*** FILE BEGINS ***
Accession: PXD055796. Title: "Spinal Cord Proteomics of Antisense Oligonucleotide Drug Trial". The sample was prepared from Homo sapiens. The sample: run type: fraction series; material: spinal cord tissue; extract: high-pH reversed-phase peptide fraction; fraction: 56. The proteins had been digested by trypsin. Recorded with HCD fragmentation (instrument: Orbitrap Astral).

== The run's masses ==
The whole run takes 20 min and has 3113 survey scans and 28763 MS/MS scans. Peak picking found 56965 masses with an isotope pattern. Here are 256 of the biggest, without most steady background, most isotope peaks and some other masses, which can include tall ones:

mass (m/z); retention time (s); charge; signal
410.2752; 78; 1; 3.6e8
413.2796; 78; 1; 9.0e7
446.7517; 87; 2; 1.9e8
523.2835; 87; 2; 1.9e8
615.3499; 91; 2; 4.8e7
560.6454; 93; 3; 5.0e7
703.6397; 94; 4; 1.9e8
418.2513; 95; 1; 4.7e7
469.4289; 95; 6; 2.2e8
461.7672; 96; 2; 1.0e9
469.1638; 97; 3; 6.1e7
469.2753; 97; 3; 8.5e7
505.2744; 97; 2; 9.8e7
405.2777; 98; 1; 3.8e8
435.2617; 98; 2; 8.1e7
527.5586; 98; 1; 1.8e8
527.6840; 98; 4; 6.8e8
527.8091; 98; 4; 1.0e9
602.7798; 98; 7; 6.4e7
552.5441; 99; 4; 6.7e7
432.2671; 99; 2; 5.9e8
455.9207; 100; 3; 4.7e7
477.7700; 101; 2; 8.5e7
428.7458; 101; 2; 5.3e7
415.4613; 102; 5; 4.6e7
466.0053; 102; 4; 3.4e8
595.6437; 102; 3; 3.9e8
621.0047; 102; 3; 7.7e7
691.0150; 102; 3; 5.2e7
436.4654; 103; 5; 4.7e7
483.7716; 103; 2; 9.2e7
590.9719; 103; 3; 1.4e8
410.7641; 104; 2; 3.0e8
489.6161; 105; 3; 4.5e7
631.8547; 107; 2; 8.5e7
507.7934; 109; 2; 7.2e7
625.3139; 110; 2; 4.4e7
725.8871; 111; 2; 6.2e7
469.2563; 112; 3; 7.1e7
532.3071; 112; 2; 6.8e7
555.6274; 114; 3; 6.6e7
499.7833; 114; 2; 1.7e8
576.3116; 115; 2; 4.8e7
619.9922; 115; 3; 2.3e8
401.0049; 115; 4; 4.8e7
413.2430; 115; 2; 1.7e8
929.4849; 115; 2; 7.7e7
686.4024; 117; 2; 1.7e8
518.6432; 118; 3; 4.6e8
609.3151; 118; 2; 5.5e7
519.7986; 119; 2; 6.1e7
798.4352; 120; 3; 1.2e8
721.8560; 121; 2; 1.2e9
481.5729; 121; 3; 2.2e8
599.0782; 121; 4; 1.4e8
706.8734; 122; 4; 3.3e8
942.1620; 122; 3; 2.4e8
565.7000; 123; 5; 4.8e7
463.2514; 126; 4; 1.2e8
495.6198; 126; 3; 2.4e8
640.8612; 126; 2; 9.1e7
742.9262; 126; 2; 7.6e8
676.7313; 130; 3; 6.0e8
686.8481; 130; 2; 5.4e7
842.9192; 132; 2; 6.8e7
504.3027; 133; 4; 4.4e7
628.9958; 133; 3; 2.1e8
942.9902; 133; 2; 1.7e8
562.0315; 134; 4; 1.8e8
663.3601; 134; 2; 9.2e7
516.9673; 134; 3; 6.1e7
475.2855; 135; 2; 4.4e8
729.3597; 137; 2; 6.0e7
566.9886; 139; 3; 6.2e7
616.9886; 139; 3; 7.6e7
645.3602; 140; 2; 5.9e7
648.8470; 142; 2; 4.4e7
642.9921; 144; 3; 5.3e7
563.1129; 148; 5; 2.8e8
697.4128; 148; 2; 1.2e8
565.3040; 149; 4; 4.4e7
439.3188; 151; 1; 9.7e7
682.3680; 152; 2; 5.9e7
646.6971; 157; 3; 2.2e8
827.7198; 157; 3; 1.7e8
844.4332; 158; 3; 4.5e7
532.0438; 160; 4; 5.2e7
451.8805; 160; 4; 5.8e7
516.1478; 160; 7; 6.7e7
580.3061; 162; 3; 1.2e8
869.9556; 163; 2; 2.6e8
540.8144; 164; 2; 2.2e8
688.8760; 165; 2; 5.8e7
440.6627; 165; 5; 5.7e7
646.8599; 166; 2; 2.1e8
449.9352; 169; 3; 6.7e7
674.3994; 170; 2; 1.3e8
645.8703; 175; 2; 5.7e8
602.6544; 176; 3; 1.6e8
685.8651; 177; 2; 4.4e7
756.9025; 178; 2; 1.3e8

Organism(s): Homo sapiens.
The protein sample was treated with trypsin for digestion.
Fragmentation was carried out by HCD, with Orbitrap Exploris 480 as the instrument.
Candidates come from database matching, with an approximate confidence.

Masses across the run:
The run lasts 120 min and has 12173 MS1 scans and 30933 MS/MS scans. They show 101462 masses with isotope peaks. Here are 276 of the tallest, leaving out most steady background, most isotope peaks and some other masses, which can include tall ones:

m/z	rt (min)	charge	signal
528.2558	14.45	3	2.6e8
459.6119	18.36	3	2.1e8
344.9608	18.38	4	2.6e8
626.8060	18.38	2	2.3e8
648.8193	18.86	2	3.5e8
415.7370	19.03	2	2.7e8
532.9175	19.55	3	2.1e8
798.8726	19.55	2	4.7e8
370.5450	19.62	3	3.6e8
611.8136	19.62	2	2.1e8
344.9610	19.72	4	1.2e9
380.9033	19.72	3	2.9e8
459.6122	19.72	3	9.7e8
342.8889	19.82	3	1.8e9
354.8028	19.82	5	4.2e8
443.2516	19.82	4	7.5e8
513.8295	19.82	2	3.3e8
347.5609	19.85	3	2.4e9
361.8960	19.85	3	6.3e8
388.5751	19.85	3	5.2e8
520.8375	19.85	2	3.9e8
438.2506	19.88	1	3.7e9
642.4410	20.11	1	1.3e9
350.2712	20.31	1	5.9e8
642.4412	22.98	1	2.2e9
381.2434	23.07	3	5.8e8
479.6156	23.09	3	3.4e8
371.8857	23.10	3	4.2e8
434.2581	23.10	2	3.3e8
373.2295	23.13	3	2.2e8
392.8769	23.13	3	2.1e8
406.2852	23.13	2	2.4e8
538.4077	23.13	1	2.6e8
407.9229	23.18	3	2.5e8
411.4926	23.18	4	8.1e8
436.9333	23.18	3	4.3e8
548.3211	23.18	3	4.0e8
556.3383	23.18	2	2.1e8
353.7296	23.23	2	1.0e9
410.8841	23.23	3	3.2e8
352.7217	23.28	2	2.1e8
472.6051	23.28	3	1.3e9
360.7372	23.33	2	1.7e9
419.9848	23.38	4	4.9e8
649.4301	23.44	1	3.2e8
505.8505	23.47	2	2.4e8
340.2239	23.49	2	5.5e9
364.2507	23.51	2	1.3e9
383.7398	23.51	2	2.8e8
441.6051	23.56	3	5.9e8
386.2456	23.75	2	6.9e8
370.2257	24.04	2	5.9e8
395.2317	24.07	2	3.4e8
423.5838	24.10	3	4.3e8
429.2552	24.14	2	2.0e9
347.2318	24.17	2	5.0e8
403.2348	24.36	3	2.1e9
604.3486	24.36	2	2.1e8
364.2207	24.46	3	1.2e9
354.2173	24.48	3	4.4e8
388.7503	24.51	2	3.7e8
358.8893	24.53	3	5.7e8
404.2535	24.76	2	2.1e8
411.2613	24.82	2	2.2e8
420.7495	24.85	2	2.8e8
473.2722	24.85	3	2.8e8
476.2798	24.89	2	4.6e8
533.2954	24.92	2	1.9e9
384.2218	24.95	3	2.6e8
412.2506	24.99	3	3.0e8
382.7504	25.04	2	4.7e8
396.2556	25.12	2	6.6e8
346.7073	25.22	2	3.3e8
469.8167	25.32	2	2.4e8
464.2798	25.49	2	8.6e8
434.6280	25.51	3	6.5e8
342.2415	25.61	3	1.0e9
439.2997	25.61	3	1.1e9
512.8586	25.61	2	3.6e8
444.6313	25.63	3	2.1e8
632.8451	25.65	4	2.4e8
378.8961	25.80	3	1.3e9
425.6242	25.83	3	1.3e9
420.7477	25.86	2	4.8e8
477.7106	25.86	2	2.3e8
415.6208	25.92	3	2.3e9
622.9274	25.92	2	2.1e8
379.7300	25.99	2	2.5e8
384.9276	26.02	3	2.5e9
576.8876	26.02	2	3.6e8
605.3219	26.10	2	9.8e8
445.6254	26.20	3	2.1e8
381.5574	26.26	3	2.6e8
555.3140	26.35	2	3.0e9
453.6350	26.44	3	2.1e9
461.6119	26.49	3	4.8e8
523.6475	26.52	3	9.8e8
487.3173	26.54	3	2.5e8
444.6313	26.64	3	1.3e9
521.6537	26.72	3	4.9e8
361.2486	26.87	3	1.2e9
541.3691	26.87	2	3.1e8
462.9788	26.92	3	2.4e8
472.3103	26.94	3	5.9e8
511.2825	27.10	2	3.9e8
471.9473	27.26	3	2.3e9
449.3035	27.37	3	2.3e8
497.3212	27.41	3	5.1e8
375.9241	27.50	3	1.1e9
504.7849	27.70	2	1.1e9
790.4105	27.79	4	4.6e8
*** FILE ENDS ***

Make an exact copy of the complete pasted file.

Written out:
Accession: PXD055796. Title: "Spinal Cord Proteomics of Antisense Oligonucleotide Drug Trial". The sample was prepared from Homo sapiens. The sample: run type: fraction series; material: spinal cord tissue; extract: high-pH reversed-phase peptide fraction; fraction: 56. The proteins had been digested by trypsin. Recorded with HCD fragmentation (instrument: Orbitrap Astral).

== The run's masses ==
The whole run takes 20 min and has 3113 survey scans and 28763 MS/MS scans. Peak picking found 56965 masses with an isotope pattern. Here are 256 of the biggest, without most steady background, most isotope peaks and some other masses, which can include tall ones:

mass (m/z); retention time (s); charge; signal
410.2752; 78; 1; 3.6e8
413.2796; 78; 1; 9.0e7
446.7517; 87; 2; 1.9e8
523.2835; 87; 2; 1.9e8
615.3499; 91; 2; 4.8e7
560.6454; 93; 3; 5.0e7
703.6397; 94; 4; 1.9e8
418.2513; 95; 1; 4.7e7
469.4289; 95; 6; 2.2e8
461.7672; 96; 2; 1.0e9
469.1638; 97; 3; 6.1e7
469.2753; 97; 3; 8.5e7
505.2744; 97; 2; 9.8e7
405.2777; 98; 1; 3.8e8
435.2617; 98; 2; 8.1e7
527.5586; 98; 1; 1.8e8
527.6840; 98; 4; 6.8e8
527.8091; 98; 4; 1.0e9
602.7798; 98; 7; 6.4e7
552.5441; 99; 4; 6.7e7
432.2671; 99; 2; 5.9e8
455.9207; 100; 3; 4.7e7
477.7700; 101; 2; 8.5e7
428.7458; 101; 2; 5.3e7
415.4613; 102; 5; 4.6e7
466.0053; 102; 4; 3.4e8
595.6437; 102; 3; 3.9e8
621.0047; 102; 3; 7.7e7
691.0150; 102; 3; 5.2e7
436.4654; 103; 5; 4.7e7
483.7716; 103; 2; 9.2e7
590.9719; 103; 3; 1.4e8
410.7641; 104; 2; 3.0e8
489.6161; 105; 3; 4.5e7
631.8547; 107; 2; 8.5e7
507.7934; 109; 2; 7.2e7
625.3139; 110; 2; 4.4e7
725.8871; 111; 2; 6.2e7
469.2563; 112; 3; 7.1e7
532.3071; 112; 2; 6.8e7
555.6274; 114; 3; 6.6e7
499.7833; 114; 2; 1.7e8
576.3116; 115; 2; 4.8e7
619.9922; 115; 3; 2.3e8
401.0049; 115; 4; 4.8e7
413.2430; 115; 2; 1.7e8
929.4849; 115; 2; 7.7e7
686.4024; 117; 2; 1.7e8
518.6432; 118; 3; 4.6e8
609.3151; 118; 2; 5.5e7
519.7986; 119; 2; 6.1e7
798.4352; 120; 3; 1.2e8
721.8560; 121; 2; 1.2e9
481.5729; 121; 3; 2.2e8
599.0782; 121; 4; 1.4e8
706.8734; 122; 4; 3.3e8
942.1620; 122; 3; 2.4e8
565.7000; 123; 5; 4.8e7
463.2514; 126; 4; 1.2e8
495.6198; 126; 3; 2.4e8
640.8612; 126; 2; 9.1e7
742.9262; 126; 2; 7.6e8
676.7313; 130; 3; 6.0e8
686.8481; 130; 2; 5.4e7
842.9192; 132; 2; 6.8e7
504.3027; 133; 4; 4.4e7
628.9958; 133; 3; 2.1e8
942.9902; 133; 2; 1.7e8
562.0315; 134; 4; 1.8e8
663.3601; 134; 2; 9.2e7
516.9673; 134; 3; 6.1e7
475.2855; 135; 2; 4.4e8
729.3597; 137; 2; 6.0e7
566.9886; 139; 3; 6.2e7
616.9886; 139; 3; 7.6e7
645.3602; 140; 2; 5.9e7
648.8470; 142; 2; 4.4e7
642.9921; 144; 3; 5.3e7
563.1129; 148; 5; 2.8e8
697.4128; 148; 2; 1.2e8
565.3040; 149; 4; 4.4e7
439.3188; 151; 1; 9.7e7
682.3680; 152; 2; 5.9e7
646.6971; 157; 3; 2.2e8
827.7198; 157; 3; 1.7e8
844.4332; 158; 3; 4.5e7
532.0438; 160; 4; 5.2e7
451.8805; 160; 4; 5.8e7
516.1478; 160; 7; 6.7e7
580.3061; 162; 3; 1.2e8
869.9556; 163; 2; 2.6e8
540.8144; 164; 2; 2.2e8
688.8760; 165; 2; 5.8e7
440.6627; 165; 5; 5.7e7
646.8599; 166; 2; 2.1e8
449.9352; 169; 3; 6.7e7
674.3994; 170; 2; 1.3e8
645.8703; 175; 2; 5.7e8
602.6544; 176; 3; 1.6e8
685.8651; 177; 2; 4.4e7
756.9025; 178; 2; 1.3e8

Organism(s): Homo sapiens.
The protein sample was treated with trypsin for digestion.
Fragmentation was carried out by HCD, with Orbitrap Exploris 480 as the instrument.
Candidates come from database matching, with an approximate confidence.

Masses across the run:
The run lasts 120 min and has 12173 MS1 scans and 30933 MS/MS scans. They show 101462 masses with isotope peaks. Here are 276 of the tallest, leaving out most steady background, most isotope peaks and some other masses, which can include tall ones:

m/z	rt (min)	charge	signal
528.2558	14.45	3	2.6e8
459.6119	18.36	3	2.1e8
344.9608	18.38	4	2.6e8
626.8060	18.38	2	2.3e8
648.8193	18.86	2	3.5e8
415.7370	19.03	2	2.7e8
532.9175	19.55	3	2.1e8
798.8726	19.55	2	4.7e8
370.5450	19.62	3	3.6e8
611.8136	19.62	2	2.1e8
344.9610	19.72	4	1.2e9
380.9033	19.72	3	2.9e8
459.6122	19.72	3	9.7e8
342.8889	19.82	3	1.8e9
354.8028	19.82	5	4.2e8
443.2516	19.82	4	7.5e8
513.8295	19.82	2	3.3e8
347.5609	19.85	3	2.4e9
361.8960	19.85	3	6.3e8
388.5751	19.85	3	5.2e8
520.8375	19.85	2	3.9e8
438.2506	19.88	1	3.7e9
642.4410	20.11	1	1.3e9
350.2712	20.31	1	5.9e8
642.4412	22.98	1	2.2e9
381.2434	23.07	3	5.8e8
479.6156	23.09	3	3.4e8
371.8857	23.10	3	4.2e8
434.2581	23.10	2	3.3e8
373.2295	23.13	3	2.2e8
392.8769	23.13	3	2.1e8
406.2852	23.13	2	2.4e8
538.4077	23.13	1	2.6e8
407.9229	23.18	3	2.5e8
411.4926	23.18	4	8.1e8
436.9333	23.18	3	4.3e8
548.3211	23.18	3	4.0e8
556.3383	23.18	2	2.1e8
353.7296	23.23	2	1.0e9
410.8841	23.23	3	3.2e8
352.7217	23.28	2	2.1e8
472.6051	23.28	3	1.3e9
360.7372	23.33	2	1.7e9
419.9848	23.38	4	4.9e8
649.4301	23.44	1	3.2e8
505.8505	23.47	2	2.4e8
340.2239	23.49	2	5.5e9
364.2507	23.51	2	1.3e9
383.7398	23.51	2	2.8e8
441.6051	23.56	3	5.9e8
386.2456	23.75	2	6.9e8
370.2257	24.04	2	5.9e8
395.2317	24.07	2	3.4e8
423.5838	24.10	3	4.3e8
429.2552	24.14	2	2.0e9
347.2318	24.17	2	5.0e8
403.2348	24.36	3	2.1e9
604.3486	24.36	2	2.1e8
364.2207	24.46	3	1.2e9
354.2173	24.48	3	4.4e8
388.7503	24.51	2	3.7e8
358.8893	24.53	3	5.7e8
404.2535	24.76	2	2.1e8
411.2613	24.82	2	2.2e8
420.7495	24.85	2	2.8e8
473.2722	24.85	3	2.8e8
476.2798	24.89	2	4.6e8
533.2954	24.92	2	1.9e9
384.2218	24.95	3	2.6e8
412.2506	24.99	3	3.0e8
382.7504	25.04	2	4.7e8
396.2556	25.12	2	6.6e8
346.7073	25.22	2	3.3e8
469.8167	25.32	2	2.4e8
464.2798	25.49	2	8.6e8
434.6280	25.51	3	6.5e8
342.2415	25.61	3	1.0e9
439.2997	25.61	3	1.1e9
512.8586	25.61	2	3.6e8
444.6313	25.63	3	2.1e8
632.8451	25.65	4	2.4e8
378.8961	25.80	3	1.3e9
425.6242	25.83	3	1.3e9
420.7477	25.86	2	4.8e8
477.7106	25.86	2	2.3e8
415.6208	25.92	3	2.3e9
622.9274	25.92	2	2.1e8
379.7300	25.99	2	2.5e8
384.9276	26.02	3	2.5e9
576.8876	26.02	2	3.6e8
605.3219	26.10	2	9.8e8
445.6254	26.20	3	2.1e8
381.5574	26.26	3	2.6e8
555.3140	26.35	2	3.0e9
453.6350	26.44	3	2.1e9
461.6119	26.49	3	4.8e8
523.6475	26.52	3	9.8e8
487.3173	26.54	3	2.5e8
444.6313	26.64	3	1.3e9
521.6537	26.72	3	4.9e8
361.2486	26.87	3	1.2e9
541.3691	26.87	2	3.1e8
462.9788	26.92	3	2.4e8
472.3103	26.94	3	5.9e8
511.2825	27.10	2	3.9e8
471.9473	27.26	3	2.3e9
449.3035	27.37	3	2.3e8
497.3212	27.41	3	5.1e8
375.9241	27.50	3	1.1e9
504.7849	27.70	2	1.1e9
790.4105	27.79	4	4.6e8